Catherine Bates, Luke Jones, and Vicki Stieha
The insufficient representation of Latinas in the share of STEM degrees and jobs is a persistent national concern. This lack of representation is often related to biases ingrained into college practices and culture. This problem is particularly urgent to address at Boise State University (BSU), as it is a predominantly white campus that is projected to become an emerging Hispanic-Serving Institution (HSI) in the near future. In this study, we aimed to understand what belonging and exclusion looks like for Latinas in STEM so that at some point in the future, BSU can be a place that fully supports these students as they reach their full potential without barriers. We explored belonging and exclusion by conducting six individual interviews with Latina students in the Louis Stokes Alliance for Minority Participation (LSAMP) program and interpreted the results using collaborative empathy mapping in MURAL followed by coding in NVivo software. We found that belonging originates from peers and mentors within diversity programs and exclusion takes form as stereotype threat and microaggressions. A key and concerning finding is that an overwhelming amount of microaggressions and threats of stereotyping originate from peers, and though there are fewer originating from faculty, even one instance can permanently damage the sense of belonging experienced by a student in spaces controlled by them. Informed by these results, we recommend that (1) BSU establish routine diversity and inclusion trainings for faculty and students and (2) that faculty visibly show support for underrepresented groups and actively discourage and combat the competitive culture of STEM.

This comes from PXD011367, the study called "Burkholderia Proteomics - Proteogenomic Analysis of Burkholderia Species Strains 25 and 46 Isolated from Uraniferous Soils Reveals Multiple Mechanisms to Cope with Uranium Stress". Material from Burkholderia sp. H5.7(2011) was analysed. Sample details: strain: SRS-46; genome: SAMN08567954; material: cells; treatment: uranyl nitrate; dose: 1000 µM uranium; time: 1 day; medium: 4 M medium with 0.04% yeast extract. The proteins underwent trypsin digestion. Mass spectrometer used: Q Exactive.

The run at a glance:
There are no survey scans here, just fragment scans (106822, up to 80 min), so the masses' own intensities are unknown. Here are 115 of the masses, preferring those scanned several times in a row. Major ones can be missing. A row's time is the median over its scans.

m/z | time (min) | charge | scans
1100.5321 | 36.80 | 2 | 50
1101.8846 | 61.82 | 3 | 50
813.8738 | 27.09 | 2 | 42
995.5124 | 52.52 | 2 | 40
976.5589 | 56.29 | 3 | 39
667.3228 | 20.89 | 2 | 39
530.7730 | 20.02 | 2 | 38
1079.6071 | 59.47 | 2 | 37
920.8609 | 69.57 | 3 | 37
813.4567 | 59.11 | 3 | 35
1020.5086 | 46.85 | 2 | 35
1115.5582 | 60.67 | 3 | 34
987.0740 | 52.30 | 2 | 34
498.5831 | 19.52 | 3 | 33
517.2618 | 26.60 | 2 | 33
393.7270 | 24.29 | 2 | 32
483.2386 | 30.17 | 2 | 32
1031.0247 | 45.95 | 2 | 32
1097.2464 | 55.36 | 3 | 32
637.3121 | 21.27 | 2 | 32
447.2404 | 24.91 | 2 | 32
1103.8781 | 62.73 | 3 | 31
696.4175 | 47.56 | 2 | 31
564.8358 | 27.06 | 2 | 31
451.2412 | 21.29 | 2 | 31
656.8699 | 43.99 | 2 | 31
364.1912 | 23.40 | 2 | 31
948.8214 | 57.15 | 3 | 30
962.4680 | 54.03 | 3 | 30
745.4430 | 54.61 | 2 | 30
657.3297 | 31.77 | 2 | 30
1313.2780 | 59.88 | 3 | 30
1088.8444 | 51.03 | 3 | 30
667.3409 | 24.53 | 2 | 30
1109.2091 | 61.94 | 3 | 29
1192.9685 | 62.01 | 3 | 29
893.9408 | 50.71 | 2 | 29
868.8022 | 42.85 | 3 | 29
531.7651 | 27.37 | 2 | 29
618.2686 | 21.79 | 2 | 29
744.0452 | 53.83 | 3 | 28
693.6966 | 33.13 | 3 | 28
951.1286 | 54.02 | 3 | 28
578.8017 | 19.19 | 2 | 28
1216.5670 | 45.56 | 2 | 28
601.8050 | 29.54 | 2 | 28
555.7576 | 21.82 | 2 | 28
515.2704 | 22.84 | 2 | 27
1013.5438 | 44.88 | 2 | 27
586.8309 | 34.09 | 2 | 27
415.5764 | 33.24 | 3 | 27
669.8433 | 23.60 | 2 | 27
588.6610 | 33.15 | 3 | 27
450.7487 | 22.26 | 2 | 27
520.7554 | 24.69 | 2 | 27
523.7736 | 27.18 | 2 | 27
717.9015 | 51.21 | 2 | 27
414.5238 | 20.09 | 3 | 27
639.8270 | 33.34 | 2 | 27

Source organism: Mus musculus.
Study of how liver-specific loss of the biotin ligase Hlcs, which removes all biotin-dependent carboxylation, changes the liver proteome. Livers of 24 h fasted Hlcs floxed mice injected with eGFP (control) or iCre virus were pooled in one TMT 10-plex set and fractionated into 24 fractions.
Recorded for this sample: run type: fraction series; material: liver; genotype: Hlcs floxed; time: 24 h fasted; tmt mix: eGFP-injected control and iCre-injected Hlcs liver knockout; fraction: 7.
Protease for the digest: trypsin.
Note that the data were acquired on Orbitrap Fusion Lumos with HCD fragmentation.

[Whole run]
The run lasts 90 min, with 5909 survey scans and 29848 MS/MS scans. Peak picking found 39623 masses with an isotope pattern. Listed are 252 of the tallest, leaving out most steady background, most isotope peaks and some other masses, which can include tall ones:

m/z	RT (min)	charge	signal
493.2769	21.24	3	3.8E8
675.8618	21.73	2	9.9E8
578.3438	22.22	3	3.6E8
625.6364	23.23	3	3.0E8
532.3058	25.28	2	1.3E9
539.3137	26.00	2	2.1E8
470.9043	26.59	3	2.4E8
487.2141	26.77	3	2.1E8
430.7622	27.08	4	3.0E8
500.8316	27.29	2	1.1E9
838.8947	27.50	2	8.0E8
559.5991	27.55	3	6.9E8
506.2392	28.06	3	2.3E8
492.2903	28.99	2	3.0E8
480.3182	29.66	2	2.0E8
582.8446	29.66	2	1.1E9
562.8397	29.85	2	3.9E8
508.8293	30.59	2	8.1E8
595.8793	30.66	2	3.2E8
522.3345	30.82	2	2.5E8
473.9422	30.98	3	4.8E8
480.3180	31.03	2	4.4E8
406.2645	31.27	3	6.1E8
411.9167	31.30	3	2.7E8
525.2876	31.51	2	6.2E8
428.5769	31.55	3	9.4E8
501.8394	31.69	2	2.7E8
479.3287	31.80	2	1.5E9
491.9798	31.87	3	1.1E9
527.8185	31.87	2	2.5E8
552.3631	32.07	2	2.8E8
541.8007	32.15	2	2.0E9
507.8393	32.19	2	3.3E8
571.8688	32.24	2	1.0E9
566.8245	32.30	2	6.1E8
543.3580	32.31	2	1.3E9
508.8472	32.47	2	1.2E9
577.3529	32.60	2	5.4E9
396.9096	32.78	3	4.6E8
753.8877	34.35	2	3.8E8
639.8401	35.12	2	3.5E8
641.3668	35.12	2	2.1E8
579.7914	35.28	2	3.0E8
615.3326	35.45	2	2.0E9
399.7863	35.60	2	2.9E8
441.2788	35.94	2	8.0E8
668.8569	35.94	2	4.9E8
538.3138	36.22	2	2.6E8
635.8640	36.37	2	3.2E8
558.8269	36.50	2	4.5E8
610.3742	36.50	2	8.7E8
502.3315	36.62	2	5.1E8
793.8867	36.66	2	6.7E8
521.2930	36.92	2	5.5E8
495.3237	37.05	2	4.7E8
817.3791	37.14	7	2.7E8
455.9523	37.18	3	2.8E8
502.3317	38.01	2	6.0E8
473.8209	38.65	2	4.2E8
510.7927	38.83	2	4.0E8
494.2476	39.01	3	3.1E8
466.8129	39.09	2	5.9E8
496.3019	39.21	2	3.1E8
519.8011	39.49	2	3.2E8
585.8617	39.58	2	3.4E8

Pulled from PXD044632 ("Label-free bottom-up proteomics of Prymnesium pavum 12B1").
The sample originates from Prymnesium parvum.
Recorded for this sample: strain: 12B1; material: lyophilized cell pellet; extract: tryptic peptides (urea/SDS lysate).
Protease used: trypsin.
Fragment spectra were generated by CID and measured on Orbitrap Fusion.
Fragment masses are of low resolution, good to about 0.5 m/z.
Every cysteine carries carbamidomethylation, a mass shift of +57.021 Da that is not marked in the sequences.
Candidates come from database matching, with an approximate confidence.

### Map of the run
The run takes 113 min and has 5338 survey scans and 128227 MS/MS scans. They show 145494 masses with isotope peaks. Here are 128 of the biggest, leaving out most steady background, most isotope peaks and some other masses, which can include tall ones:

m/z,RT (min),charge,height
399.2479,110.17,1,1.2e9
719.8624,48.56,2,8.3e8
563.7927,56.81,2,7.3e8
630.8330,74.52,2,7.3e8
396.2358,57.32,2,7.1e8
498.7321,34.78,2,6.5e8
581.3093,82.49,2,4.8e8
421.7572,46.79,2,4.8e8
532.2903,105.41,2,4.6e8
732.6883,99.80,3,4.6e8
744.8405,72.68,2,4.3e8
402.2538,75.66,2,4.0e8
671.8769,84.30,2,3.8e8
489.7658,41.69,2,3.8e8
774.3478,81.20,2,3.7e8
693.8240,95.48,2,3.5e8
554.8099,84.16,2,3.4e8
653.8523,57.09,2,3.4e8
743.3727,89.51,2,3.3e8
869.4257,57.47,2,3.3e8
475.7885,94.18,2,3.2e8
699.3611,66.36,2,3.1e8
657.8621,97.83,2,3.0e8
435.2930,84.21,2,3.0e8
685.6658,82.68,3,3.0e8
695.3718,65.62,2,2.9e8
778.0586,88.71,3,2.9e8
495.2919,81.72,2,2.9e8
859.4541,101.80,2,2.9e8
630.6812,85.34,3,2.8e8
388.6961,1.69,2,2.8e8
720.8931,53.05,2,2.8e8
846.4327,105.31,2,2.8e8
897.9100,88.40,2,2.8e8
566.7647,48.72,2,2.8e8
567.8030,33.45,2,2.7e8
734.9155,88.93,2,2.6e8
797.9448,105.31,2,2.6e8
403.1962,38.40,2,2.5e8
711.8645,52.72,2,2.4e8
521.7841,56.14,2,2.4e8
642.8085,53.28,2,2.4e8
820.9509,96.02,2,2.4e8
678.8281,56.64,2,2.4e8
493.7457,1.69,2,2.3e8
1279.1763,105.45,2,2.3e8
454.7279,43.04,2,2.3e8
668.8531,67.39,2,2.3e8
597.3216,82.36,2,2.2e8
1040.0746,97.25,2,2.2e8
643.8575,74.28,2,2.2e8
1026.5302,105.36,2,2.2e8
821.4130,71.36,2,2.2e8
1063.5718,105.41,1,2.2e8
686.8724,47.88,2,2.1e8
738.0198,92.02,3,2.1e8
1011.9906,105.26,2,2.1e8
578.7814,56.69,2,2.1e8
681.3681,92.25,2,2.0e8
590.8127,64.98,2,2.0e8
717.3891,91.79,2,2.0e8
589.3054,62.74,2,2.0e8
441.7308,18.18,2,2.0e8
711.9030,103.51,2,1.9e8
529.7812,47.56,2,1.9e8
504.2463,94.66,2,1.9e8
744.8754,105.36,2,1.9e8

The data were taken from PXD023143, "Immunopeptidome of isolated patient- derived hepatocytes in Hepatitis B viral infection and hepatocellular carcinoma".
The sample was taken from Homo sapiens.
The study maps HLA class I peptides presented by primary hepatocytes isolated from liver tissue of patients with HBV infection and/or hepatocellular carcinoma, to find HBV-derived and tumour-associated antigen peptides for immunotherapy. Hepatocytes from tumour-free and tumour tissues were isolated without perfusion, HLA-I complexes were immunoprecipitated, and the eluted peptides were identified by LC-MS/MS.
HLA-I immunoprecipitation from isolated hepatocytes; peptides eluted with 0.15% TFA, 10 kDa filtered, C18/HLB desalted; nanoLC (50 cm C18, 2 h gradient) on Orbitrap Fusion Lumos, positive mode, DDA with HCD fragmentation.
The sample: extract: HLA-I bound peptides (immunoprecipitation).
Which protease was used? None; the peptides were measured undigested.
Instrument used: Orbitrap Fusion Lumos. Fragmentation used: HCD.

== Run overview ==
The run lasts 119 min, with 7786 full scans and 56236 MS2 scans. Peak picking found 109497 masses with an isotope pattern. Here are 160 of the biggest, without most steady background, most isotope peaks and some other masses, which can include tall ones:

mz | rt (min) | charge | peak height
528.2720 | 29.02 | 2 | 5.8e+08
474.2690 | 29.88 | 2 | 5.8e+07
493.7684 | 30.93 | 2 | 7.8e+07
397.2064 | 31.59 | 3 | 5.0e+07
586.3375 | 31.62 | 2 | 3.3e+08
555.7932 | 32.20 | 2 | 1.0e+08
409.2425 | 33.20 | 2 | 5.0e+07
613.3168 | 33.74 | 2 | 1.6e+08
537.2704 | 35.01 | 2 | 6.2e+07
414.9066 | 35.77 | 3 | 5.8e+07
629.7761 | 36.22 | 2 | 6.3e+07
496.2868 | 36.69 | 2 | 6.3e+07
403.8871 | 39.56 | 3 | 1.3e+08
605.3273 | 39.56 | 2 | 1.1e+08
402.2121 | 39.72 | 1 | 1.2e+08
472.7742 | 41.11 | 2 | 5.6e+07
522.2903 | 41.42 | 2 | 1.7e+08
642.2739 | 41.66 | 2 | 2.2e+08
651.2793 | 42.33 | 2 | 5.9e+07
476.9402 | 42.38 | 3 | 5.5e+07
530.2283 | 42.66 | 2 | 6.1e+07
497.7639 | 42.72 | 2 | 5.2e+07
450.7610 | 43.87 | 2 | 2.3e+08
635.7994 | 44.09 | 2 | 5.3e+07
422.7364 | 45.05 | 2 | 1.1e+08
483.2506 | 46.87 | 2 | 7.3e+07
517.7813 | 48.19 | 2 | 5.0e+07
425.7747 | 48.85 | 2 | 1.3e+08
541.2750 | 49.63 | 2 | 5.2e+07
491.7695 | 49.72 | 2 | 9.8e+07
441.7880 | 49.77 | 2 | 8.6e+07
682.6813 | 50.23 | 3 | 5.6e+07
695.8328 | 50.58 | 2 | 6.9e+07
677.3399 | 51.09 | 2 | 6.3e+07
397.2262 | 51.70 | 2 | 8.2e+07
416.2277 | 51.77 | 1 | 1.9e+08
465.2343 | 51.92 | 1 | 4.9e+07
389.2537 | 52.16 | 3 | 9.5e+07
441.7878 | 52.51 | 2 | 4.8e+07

Mueller, Jessica; Luevanos, Libbie; Nguyen, Dustin; Pedraza, Stacey; Bates, Catherine; Jones, Luke; and Stieha, Vicki, "What Does Belonging and Exclusion Look Like for Latinas in STEM at BSU?" (2021). 2021 Undergraduate Research Showcase. 140.